This is an amazing paraphrase of Job 1, by Anton Van Reenen, shared with me by a Nigerian colleague.  As we have begun praying daily together as an African and North American team, we have been so blessed and have been growing in praising God, confessing together, and even singing together (through Zoom, which really equals more of a joyful noise than a beautiful harmony).  We bear witness to what this person has re-written in a current version of how the story of Job might sound given COVID-19.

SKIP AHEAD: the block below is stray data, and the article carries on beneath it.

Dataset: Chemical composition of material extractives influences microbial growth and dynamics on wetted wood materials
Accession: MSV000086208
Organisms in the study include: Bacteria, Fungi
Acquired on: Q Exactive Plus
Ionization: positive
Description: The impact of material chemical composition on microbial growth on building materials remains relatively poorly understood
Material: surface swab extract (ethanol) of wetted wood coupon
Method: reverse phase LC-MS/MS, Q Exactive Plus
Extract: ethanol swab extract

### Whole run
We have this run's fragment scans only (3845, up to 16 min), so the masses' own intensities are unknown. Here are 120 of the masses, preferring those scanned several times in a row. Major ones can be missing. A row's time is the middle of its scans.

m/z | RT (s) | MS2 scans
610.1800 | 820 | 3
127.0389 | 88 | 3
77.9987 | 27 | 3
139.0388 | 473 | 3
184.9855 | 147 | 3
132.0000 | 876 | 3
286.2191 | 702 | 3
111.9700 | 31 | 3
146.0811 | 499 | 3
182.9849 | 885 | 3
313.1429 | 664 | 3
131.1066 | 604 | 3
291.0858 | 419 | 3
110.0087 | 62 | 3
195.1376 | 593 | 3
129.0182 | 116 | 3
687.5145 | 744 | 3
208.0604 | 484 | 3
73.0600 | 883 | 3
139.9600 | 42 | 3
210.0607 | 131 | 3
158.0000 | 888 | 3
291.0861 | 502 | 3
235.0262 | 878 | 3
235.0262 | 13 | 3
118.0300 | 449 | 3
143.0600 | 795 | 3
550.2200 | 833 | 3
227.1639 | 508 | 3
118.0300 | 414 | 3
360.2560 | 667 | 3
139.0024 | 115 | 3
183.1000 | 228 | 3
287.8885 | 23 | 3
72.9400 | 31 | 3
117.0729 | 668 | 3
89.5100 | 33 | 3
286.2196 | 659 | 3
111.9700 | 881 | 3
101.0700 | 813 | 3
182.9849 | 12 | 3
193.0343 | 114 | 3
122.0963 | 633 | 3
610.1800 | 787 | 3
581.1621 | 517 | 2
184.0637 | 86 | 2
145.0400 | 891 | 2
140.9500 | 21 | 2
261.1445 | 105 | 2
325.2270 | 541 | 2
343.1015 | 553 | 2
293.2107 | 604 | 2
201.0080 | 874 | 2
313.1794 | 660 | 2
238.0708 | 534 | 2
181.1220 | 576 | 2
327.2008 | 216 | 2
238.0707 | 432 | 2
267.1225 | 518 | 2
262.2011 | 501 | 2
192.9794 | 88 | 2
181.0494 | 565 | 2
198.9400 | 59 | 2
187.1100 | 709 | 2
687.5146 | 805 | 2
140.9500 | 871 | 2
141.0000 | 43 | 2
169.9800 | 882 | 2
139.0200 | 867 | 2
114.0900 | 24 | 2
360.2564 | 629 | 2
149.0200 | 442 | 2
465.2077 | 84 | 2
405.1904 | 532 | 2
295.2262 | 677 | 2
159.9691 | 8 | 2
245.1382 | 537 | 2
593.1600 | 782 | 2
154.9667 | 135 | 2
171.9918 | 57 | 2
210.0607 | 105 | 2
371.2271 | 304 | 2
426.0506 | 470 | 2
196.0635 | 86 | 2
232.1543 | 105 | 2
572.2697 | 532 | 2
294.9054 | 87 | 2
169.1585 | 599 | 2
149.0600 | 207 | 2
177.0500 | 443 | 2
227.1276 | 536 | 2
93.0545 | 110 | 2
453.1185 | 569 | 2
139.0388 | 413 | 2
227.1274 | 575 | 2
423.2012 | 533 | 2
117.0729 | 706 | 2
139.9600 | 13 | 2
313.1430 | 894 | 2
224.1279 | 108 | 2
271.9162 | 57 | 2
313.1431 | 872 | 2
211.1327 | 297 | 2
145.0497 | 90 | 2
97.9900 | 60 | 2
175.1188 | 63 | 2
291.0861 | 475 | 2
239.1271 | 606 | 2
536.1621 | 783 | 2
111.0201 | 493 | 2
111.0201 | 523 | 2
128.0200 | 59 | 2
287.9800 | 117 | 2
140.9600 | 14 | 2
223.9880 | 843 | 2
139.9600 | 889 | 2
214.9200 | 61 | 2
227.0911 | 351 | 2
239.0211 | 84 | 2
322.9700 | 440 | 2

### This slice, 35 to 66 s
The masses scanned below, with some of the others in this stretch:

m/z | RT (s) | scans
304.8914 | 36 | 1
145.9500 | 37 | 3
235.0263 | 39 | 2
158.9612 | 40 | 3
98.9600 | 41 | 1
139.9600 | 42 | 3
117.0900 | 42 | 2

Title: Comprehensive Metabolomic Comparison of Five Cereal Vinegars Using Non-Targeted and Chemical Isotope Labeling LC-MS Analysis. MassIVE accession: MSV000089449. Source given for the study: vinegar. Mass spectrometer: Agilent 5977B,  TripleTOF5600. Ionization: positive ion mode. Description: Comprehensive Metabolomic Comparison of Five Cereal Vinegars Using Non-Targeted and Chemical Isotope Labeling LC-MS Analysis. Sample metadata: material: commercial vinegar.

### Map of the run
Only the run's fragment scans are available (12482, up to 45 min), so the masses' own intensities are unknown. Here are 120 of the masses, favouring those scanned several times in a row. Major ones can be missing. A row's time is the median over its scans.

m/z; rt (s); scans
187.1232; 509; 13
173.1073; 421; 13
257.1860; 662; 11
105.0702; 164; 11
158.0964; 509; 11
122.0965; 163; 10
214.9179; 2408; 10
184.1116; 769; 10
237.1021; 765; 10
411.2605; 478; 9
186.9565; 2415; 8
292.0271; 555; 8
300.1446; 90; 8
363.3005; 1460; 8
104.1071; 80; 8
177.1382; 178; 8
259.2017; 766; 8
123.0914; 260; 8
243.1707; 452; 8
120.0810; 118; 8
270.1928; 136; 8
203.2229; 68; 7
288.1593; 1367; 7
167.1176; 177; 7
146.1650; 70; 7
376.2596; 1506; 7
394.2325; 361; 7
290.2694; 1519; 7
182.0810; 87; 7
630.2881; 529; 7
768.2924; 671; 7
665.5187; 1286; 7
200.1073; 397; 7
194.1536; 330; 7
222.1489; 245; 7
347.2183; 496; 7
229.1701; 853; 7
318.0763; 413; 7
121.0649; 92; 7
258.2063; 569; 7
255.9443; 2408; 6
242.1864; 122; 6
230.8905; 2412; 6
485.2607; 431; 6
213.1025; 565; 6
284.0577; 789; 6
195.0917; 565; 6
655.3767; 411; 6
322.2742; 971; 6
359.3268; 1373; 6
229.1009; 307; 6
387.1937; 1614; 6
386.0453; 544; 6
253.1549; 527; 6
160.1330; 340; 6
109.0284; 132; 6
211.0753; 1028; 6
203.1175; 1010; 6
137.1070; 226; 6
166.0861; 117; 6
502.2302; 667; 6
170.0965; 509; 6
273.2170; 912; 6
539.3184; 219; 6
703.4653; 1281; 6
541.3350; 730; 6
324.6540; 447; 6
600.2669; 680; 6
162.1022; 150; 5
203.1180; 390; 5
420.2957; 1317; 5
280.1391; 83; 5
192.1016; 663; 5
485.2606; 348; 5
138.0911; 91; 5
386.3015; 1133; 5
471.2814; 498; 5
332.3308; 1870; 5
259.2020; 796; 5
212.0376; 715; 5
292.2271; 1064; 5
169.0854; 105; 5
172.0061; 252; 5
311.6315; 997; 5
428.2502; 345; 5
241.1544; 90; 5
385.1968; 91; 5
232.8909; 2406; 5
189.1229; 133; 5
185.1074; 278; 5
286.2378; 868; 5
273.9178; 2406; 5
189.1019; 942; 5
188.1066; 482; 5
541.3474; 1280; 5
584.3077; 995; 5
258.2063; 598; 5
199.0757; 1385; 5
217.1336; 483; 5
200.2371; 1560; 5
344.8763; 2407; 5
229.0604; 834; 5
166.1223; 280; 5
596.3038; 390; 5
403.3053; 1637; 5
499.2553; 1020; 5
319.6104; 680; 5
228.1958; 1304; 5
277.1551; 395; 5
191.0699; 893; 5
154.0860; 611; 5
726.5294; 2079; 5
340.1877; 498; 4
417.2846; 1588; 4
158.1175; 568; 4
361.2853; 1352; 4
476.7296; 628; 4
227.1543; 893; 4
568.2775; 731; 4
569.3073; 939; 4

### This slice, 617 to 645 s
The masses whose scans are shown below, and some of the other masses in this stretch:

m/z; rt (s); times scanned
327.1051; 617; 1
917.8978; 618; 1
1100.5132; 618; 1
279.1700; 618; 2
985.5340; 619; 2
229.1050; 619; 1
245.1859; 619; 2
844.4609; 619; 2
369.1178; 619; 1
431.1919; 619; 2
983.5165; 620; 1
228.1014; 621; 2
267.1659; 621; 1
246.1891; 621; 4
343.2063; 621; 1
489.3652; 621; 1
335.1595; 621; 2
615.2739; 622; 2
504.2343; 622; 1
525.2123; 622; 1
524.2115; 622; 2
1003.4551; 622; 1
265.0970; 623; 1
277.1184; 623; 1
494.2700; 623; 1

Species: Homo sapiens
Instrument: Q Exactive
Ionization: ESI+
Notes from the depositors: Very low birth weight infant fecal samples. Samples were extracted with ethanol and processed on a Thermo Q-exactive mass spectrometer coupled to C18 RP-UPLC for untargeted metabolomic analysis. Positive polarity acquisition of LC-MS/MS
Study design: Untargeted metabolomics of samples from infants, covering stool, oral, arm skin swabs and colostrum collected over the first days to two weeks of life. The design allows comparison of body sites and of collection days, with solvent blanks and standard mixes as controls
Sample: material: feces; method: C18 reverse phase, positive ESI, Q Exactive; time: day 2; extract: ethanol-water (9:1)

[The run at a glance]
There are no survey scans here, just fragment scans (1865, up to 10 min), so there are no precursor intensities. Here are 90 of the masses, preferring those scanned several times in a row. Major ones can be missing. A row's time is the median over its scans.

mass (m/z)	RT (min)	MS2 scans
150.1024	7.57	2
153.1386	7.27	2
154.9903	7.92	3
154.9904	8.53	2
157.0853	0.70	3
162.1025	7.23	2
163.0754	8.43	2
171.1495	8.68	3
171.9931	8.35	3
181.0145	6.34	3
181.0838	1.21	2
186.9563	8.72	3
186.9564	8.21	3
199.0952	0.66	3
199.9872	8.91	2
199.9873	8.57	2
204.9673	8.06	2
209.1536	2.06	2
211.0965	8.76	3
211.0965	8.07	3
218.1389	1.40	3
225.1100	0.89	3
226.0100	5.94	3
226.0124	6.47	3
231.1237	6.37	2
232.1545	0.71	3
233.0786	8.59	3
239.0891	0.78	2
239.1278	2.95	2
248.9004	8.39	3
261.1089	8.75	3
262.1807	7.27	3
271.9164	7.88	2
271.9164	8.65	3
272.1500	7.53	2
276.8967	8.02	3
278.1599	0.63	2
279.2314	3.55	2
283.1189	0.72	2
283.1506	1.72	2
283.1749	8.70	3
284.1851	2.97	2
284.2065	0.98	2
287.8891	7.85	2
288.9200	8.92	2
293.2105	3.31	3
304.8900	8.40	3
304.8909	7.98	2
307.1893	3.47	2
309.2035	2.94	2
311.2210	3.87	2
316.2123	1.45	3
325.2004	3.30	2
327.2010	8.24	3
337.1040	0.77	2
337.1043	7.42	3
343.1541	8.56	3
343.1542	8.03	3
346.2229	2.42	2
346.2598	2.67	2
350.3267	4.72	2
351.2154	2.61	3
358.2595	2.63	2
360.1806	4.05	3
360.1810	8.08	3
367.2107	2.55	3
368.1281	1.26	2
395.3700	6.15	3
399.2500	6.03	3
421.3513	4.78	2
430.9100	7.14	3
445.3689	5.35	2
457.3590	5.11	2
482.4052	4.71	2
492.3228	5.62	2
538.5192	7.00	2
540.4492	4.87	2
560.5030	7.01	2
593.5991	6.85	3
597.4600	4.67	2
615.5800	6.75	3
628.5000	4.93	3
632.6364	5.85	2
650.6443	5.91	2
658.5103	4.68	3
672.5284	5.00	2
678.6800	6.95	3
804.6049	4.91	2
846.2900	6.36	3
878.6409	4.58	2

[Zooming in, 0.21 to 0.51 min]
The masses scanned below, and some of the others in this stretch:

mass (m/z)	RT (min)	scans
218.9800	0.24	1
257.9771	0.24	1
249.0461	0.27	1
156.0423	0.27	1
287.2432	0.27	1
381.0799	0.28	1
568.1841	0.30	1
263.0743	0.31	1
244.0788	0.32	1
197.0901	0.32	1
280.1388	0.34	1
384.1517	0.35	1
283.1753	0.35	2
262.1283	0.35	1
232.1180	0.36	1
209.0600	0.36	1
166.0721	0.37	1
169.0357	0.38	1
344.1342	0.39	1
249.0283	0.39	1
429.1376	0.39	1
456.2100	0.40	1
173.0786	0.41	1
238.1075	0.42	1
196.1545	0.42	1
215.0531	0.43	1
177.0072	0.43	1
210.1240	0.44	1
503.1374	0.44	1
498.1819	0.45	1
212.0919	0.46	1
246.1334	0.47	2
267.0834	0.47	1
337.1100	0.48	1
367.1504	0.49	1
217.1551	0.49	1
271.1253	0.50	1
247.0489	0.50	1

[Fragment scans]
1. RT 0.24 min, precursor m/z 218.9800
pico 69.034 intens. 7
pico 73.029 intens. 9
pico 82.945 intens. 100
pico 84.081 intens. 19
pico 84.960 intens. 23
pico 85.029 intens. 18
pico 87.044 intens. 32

"There was a day that Satan came before the Lord, and the Lord said to Satan, “From where have you come?” Satan answered the Lord and said, “From going to and fro on the earth, and from walking up and down on it.” And the Lord said to Satan, “Have you considered my church, how they gather every Sunday, and praise and worship My Holy Name. They do this year in and year out, every Sunday morning, all over the world. From the time the sun rises in the east until the sun sets in the west, My Name gets glorified, like a wave washing over all the earth.”Then Satan answered the Lord and said, “Have you not blessed them with health, wealth and prosperity, with which they have built beautiful church buildings, and filled it with amazing technology? Have You not blessed them with all manner of talents that they bring together in these beautiful churches they built and worship You with beautiful music that appeals to their senses?“But if You stretch out Your hand, and take all that from them, strike them down with a plague or even just the fear of a plague, they will go quiet and worship You no more. This wave of worship, running from the east of the earth to the west, every Sunday morning and evening, will stop, and all will go quiet. Who will worship You then? Who will still make Your Name great?”And the Lord said to Satan, “They are in your hand.”So, Satan unleashed a deadly virus upon the earth, and soon churches closed all over the world. Everyone, Christians and Gentiles hunkered down in their homes, and everything went quiet and Satan was standing there, watching, waiting. All the angels were standing in heaven, watching, waiting. God was standing there, watching, waiting, as a great silence fell over all the heavens and all the earth.Suddenly one angel called out; “Listen!” Another called out; “I hear it too, it’s coming from the East”. In a small living room, in a locked up house, came the sound of a piano being played, and a voice singing;“Holy, holy, holy,